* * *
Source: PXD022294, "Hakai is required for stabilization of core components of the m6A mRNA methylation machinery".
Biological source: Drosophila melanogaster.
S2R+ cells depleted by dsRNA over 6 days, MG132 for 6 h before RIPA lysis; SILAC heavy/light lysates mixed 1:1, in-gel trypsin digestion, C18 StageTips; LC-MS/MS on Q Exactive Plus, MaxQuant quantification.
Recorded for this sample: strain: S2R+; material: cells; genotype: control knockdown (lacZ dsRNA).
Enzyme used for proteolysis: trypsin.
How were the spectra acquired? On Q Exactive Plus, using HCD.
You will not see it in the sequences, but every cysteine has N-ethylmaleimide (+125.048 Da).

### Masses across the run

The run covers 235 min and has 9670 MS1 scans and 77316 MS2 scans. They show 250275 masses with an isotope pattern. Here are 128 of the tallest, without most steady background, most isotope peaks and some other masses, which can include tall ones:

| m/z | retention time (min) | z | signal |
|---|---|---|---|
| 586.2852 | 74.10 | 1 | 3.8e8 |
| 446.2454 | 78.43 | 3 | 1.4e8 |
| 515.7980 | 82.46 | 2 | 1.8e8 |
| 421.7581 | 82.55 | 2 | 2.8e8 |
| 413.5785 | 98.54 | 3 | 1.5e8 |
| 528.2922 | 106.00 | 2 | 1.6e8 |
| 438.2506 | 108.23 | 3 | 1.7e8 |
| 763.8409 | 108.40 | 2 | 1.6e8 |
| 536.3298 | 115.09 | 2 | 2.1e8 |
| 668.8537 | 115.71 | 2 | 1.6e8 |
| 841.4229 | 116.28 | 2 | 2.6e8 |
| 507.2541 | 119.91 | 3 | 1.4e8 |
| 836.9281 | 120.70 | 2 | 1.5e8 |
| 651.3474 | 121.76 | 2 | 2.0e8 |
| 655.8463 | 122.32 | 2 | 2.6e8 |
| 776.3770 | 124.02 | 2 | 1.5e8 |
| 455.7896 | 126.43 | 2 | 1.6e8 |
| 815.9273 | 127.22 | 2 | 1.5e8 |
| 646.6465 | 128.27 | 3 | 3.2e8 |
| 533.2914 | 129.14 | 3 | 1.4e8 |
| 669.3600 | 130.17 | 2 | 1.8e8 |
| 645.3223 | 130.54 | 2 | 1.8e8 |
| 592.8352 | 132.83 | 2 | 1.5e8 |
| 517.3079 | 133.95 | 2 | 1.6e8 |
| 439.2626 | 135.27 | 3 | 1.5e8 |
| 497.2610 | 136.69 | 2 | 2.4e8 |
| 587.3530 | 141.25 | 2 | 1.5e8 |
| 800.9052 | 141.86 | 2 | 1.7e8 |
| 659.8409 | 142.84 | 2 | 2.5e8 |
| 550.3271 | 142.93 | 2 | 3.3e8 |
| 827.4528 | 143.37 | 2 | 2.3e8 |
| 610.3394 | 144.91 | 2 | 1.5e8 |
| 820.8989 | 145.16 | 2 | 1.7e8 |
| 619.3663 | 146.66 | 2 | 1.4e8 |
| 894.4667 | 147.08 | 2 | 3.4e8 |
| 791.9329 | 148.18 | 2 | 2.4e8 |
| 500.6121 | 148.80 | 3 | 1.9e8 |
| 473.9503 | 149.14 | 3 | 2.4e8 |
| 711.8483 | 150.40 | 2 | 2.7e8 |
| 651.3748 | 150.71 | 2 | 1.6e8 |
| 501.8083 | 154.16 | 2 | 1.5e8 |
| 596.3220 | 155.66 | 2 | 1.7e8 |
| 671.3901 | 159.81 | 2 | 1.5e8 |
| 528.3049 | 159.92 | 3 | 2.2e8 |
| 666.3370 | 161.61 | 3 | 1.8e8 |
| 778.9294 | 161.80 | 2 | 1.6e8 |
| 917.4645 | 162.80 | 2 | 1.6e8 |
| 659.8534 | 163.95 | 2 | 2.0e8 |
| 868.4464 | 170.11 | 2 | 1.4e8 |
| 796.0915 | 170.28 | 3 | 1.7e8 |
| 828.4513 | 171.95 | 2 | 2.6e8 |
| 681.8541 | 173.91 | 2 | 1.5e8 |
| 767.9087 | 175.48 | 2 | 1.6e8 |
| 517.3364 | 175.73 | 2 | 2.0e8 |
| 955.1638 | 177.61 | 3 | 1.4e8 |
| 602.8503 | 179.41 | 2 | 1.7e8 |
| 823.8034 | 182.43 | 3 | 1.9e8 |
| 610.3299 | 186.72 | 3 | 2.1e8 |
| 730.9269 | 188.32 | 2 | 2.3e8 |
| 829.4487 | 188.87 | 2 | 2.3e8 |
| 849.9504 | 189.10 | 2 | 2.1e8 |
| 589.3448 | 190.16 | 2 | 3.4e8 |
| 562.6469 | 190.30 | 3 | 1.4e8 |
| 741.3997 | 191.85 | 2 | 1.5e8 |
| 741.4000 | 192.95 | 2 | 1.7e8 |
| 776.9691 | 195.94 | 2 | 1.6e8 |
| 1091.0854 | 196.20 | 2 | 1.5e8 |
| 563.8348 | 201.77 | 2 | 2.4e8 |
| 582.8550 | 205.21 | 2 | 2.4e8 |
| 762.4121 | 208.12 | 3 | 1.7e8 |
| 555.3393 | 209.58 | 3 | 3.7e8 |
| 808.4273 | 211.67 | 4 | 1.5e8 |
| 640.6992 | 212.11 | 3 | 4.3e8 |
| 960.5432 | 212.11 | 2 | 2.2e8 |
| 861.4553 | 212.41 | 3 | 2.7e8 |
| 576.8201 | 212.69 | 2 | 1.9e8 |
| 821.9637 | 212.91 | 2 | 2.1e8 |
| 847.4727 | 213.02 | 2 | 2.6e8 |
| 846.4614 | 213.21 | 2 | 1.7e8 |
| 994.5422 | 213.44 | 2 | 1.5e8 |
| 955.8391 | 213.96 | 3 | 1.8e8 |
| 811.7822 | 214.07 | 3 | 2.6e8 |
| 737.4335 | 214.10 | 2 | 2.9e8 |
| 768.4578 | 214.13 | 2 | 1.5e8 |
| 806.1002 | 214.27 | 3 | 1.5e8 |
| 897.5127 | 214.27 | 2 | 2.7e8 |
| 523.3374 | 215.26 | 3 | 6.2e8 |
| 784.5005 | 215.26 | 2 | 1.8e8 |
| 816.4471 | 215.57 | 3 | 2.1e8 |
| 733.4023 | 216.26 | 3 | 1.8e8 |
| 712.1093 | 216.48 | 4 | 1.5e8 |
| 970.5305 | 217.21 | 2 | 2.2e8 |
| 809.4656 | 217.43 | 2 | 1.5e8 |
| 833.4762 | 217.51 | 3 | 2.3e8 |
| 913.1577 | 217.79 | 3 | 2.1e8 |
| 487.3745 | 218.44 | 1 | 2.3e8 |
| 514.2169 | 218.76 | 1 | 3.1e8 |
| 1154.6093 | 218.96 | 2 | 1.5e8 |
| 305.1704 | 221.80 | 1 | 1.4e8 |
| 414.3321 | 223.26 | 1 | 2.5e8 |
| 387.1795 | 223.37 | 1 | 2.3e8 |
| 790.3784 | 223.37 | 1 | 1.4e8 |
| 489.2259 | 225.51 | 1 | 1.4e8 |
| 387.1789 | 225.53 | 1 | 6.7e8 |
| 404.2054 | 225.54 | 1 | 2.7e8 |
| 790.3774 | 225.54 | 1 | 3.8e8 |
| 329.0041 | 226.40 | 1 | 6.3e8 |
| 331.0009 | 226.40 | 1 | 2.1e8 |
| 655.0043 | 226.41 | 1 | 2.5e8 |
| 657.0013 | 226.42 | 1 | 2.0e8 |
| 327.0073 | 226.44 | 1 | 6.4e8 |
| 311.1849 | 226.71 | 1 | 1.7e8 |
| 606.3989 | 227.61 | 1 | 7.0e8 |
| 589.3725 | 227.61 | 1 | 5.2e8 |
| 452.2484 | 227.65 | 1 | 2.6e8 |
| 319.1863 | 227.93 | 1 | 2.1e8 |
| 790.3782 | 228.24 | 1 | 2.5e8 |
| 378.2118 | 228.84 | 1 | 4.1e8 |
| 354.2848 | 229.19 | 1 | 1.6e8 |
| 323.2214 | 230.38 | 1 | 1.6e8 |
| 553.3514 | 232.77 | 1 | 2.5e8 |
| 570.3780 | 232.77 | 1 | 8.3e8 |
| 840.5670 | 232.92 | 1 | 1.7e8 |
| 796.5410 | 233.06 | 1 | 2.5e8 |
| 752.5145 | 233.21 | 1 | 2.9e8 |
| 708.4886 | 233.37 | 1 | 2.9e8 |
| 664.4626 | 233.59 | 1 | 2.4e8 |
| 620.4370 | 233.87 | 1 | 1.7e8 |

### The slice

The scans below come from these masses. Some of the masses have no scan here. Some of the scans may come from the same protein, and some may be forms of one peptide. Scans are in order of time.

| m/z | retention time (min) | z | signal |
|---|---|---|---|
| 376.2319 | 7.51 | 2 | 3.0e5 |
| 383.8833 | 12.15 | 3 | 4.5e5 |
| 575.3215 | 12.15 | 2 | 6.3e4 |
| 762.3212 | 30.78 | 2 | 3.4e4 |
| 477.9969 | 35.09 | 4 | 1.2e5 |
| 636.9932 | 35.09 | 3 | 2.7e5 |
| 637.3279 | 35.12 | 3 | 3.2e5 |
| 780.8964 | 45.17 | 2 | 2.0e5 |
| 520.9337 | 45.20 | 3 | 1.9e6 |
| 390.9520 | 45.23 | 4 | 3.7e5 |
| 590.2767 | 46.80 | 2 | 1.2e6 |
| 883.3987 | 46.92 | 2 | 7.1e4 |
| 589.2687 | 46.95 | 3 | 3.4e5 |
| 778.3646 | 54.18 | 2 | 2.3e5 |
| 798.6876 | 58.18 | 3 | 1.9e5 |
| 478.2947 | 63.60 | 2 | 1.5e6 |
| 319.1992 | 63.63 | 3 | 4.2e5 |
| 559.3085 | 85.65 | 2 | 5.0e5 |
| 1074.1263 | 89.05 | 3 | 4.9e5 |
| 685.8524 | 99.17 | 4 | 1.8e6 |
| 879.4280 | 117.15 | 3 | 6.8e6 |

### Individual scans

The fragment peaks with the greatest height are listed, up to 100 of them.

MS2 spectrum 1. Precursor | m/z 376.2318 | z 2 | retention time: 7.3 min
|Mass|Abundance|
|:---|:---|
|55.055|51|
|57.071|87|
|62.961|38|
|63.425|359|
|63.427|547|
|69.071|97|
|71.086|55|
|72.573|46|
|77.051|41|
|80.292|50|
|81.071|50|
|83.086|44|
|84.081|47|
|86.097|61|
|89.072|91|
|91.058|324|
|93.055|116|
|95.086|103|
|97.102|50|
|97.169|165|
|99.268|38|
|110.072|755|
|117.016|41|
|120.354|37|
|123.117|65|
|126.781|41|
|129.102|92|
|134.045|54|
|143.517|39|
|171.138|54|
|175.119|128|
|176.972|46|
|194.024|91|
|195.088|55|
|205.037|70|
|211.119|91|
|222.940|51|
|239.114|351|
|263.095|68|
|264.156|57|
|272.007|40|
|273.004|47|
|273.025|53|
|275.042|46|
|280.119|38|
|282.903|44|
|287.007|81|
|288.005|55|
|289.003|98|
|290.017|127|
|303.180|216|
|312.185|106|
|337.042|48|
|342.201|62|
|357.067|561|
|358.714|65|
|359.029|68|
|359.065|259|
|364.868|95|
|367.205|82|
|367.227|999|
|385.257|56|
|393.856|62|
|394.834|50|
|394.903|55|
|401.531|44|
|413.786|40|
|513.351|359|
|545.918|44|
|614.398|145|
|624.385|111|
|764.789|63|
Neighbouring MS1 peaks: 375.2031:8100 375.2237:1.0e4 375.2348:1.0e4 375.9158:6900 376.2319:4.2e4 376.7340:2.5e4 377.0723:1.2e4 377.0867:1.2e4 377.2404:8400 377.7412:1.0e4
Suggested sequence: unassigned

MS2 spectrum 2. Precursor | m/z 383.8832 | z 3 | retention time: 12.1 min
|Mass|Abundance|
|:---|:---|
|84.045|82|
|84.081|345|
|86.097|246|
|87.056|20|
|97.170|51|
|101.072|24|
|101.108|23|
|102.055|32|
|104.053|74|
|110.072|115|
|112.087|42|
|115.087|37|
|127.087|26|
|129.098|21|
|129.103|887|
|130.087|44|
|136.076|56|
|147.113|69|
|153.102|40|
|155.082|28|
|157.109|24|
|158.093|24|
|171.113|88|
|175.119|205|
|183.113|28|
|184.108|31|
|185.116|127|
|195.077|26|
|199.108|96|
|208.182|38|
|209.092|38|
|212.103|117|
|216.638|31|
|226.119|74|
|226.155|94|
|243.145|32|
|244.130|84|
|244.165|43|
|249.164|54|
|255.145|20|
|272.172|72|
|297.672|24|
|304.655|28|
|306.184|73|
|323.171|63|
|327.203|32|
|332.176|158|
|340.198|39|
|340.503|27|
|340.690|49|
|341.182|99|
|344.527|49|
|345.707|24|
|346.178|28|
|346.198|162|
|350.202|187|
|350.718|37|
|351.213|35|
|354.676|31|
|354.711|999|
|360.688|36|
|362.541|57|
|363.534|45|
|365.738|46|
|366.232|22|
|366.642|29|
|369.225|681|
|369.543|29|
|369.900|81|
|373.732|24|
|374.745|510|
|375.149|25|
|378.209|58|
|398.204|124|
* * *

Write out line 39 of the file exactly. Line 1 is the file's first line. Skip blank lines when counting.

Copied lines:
| 800.9052 | 141.86 | 2 | 1.7e8 |